Some devoted fans paid more than 70 times face value to see their favorite artist in person after thousands of fans were unable to obtain tickets for megastar Taylor Swift summer stadium tour. This indignation led to congressional hearings and laws in state legislatures to further protect consumers.
Swift’s U.S. tour is over after ten months, but most significant reforms that business groups and consumer advocacy organizations wanted to see this year are also over. The U.S. Senate has thus far been unable to pass a measure. The Democratic governor of Colorado vetoed a piece of legislation at the behest of several consumer advocacy groups.
What began as a comprehensive package of legislation in California, home to renown recording studios like Capitol Records and influential clubs like the Whiskey A Go Go and Hollywood Bowl, been reduce to a single bill banning hidden fees, something New York and Connecticut have already done and most significant industry players have already commit to doing on their own.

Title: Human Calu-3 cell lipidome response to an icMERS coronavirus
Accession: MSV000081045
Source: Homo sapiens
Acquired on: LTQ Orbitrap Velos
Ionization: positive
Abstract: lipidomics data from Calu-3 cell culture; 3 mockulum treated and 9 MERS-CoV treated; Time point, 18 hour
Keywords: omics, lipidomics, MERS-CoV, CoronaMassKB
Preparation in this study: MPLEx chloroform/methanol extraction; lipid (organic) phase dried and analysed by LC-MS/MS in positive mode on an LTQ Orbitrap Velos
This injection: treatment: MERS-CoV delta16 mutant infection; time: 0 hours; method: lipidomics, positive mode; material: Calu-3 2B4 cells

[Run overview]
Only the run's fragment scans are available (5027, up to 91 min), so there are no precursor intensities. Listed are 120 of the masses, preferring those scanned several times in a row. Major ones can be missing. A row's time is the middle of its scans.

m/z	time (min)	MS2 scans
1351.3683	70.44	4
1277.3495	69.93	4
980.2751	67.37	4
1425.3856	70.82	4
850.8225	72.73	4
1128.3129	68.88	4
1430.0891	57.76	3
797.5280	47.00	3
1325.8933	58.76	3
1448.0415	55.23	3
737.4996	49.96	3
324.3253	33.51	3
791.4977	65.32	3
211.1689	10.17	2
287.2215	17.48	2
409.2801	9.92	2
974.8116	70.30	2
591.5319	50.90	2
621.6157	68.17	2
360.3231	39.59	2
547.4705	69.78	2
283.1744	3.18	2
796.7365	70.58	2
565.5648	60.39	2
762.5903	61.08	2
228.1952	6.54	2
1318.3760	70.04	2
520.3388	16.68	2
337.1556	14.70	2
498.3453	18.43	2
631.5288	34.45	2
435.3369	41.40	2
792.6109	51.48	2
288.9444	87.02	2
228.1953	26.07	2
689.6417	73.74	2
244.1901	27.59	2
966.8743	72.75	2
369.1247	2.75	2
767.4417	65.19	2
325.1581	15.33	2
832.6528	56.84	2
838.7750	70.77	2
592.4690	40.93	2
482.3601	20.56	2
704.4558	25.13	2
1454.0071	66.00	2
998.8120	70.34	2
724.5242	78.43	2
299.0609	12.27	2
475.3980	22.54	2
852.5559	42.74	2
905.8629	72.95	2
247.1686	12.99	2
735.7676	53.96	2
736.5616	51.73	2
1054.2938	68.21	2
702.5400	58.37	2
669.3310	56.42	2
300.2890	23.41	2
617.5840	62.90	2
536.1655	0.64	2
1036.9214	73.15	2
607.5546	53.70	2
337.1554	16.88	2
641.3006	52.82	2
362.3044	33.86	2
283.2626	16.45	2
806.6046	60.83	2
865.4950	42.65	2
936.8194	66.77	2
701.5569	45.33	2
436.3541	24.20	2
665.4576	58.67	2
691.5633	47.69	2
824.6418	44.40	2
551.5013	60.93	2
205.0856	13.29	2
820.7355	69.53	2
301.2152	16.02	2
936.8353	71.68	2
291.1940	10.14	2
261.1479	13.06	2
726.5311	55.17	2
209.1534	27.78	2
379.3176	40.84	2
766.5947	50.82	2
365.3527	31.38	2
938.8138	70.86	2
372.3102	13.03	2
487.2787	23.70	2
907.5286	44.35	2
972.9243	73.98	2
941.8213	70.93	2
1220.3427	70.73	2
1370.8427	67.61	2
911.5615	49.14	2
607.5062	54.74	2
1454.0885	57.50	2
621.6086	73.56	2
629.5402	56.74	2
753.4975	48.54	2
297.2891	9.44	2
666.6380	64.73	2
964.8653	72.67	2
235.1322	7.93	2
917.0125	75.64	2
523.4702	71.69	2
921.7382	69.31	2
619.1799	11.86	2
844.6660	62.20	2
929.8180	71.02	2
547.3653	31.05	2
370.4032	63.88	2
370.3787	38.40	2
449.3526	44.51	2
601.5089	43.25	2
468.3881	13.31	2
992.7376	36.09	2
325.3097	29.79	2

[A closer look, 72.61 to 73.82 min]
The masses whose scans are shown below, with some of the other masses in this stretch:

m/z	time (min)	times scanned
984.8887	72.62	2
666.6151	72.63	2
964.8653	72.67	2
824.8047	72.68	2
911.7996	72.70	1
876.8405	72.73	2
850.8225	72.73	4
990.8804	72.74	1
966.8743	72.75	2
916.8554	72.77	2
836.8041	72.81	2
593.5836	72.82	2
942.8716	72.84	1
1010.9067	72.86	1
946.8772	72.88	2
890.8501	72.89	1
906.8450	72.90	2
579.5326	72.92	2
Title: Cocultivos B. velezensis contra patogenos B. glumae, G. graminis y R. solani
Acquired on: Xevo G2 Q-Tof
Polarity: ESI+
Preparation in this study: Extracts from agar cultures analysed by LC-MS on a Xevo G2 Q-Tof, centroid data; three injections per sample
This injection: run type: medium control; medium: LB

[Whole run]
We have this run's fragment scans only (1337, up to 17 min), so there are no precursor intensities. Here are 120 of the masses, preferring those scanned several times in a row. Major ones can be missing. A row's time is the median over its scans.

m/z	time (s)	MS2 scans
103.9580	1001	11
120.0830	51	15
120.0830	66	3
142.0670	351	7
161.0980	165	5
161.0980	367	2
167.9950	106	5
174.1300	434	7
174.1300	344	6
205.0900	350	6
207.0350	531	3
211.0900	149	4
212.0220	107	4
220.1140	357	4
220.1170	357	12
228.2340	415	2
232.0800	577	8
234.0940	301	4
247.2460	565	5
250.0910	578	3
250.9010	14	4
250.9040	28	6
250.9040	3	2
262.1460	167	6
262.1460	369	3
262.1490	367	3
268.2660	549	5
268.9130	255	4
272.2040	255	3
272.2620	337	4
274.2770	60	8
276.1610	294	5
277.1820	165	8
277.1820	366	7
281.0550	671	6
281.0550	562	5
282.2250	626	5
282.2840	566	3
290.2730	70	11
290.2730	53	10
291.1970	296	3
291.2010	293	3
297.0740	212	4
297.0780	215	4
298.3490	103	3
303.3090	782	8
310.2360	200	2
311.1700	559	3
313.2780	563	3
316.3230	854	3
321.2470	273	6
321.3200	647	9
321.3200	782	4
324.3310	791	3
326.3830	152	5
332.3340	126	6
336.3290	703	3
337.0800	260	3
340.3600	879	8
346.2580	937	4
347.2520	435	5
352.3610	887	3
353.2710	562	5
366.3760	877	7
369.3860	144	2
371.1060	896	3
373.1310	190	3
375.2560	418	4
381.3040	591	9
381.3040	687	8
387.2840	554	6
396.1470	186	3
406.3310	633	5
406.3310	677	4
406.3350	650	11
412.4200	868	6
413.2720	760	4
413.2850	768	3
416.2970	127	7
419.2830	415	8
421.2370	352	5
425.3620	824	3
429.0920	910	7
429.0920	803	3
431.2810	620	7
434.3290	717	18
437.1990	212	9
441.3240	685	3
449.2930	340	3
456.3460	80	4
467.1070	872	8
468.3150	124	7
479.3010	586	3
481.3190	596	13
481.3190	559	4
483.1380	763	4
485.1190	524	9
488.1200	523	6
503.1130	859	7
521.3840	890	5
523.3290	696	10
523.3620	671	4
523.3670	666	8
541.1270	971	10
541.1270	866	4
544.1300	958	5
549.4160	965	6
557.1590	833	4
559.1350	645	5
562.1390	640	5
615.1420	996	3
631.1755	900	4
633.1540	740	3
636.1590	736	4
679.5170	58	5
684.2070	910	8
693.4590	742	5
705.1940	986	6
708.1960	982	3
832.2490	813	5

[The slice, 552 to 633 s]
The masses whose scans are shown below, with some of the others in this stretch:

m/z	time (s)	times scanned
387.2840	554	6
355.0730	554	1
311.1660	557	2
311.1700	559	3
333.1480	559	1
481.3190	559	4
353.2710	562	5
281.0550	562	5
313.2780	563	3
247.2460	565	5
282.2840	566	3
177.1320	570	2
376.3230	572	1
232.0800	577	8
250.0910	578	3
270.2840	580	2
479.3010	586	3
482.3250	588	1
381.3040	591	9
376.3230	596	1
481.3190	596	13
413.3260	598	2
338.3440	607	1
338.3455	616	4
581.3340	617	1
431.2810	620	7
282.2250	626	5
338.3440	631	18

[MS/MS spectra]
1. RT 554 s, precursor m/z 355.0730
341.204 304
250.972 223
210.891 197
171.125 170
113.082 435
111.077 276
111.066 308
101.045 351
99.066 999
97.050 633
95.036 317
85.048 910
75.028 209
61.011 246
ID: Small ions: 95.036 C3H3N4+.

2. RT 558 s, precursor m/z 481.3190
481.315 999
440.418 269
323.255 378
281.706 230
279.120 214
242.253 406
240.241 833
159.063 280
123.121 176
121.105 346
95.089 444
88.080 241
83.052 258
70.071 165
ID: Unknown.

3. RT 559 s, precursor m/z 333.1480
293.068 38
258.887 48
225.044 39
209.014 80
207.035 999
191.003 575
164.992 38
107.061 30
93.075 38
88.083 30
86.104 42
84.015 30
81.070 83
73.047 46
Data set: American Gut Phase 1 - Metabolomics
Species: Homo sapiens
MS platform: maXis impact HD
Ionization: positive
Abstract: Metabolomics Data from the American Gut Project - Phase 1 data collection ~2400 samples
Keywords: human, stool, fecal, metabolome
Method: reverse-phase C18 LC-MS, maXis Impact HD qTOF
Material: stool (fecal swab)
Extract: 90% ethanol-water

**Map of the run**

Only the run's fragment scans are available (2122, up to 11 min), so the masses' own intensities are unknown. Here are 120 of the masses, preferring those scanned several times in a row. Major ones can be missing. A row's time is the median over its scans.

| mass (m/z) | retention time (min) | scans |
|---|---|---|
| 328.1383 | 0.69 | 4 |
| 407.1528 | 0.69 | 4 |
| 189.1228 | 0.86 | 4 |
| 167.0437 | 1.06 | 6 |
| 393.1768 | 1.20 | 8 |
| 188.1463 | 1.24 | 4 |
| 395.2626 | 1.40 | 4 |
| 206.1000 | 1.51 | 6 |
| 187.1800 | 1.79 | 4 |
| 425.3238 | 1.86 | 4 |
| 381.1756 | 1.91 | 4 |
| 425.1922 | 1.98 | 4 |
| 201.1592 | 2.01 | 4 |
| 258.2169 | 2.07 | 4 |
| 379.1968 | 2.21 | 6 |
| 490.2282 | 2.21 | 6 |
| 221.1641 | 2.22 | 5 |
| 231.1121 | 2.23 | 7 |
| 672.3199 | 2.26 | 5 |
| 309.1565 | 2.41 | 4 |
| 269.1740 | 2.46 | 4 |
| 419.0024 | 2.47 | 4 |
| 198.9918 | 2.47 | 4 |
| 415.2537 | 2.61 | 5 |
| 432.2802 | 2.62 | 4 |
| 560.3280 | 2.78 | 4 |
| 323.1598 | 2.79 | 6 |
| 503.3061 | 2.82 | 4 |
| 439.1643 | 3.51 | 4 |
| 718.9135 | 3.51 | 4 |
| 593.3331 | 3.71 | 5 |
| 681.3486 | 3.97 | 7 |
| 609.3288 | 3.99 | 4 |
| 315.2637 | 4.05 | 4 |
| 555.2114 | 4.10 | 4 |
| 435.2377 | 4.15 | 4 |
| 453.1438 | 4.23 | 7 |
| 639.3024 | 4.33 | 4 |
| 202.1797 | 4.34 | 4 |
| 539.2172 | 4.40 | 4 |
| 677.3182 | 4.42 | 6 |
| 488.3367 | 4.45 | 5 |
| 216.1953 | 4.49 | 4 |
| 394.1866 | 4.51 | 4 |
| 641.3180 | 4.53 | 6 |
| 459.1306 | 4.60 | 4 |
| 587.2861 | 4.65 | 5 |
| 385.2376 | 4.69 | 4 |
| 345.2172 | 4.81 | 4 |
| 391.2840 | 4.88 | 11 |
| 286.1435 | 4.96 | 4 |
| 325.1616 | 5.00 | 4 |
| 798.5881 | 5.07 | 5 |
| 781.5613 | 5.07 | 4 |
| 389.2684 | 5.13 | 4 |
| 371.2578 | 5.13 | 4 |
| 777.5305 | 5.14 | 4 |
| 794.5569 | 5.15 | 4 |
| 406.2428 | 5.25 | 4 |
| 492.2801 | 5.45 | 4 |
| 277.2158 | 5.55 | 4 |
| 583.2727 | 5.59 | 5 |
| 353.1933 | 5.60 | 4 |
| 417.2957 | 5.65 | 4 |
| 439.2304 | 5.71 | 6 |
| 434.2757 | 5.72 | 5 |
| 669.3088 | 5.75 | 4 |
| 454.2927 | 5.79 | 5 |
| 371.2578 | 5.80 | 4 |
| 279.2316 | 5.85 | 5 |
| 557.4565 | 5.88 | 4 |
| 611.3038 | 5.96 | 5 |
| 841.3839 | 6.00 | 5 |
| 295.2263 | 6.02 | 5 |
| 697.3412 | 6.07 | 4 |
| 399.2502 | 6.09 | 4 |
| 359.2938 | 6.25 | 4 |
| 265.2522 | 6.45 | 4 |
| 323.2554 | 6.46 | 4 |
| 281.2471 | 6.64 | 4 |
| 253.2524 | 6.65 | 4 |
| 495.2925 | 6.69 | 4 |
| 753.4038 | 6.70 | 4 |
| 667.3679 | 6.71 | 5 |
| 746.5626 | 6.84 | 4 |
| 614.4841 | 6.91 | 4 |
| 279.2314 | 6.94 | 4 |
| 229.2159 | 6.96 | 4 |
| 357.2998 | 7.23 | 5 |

“Is that it? Is that all we’re going to do, California, the state that leads the country in so many areas of consumer protection? stated Robert Herrell, the Consumer Federation of California’s executive director. “What an embarrassing situation. It’s insufficient.
The difficulty of enforcing regulations in a sector disrup by technology is further show by the delay progress on modifying how tickets should sold and resold. The days of waiting in a line box office to inquire about the availability and pricing of seat are long gone.
Most tickets are now purchase online and download to phones or other devices. The price that customers will pay is frequently unknown until just before they click the purchase button, when fees and charges—which occasionally can be nearly as much as the ticket price—are levied.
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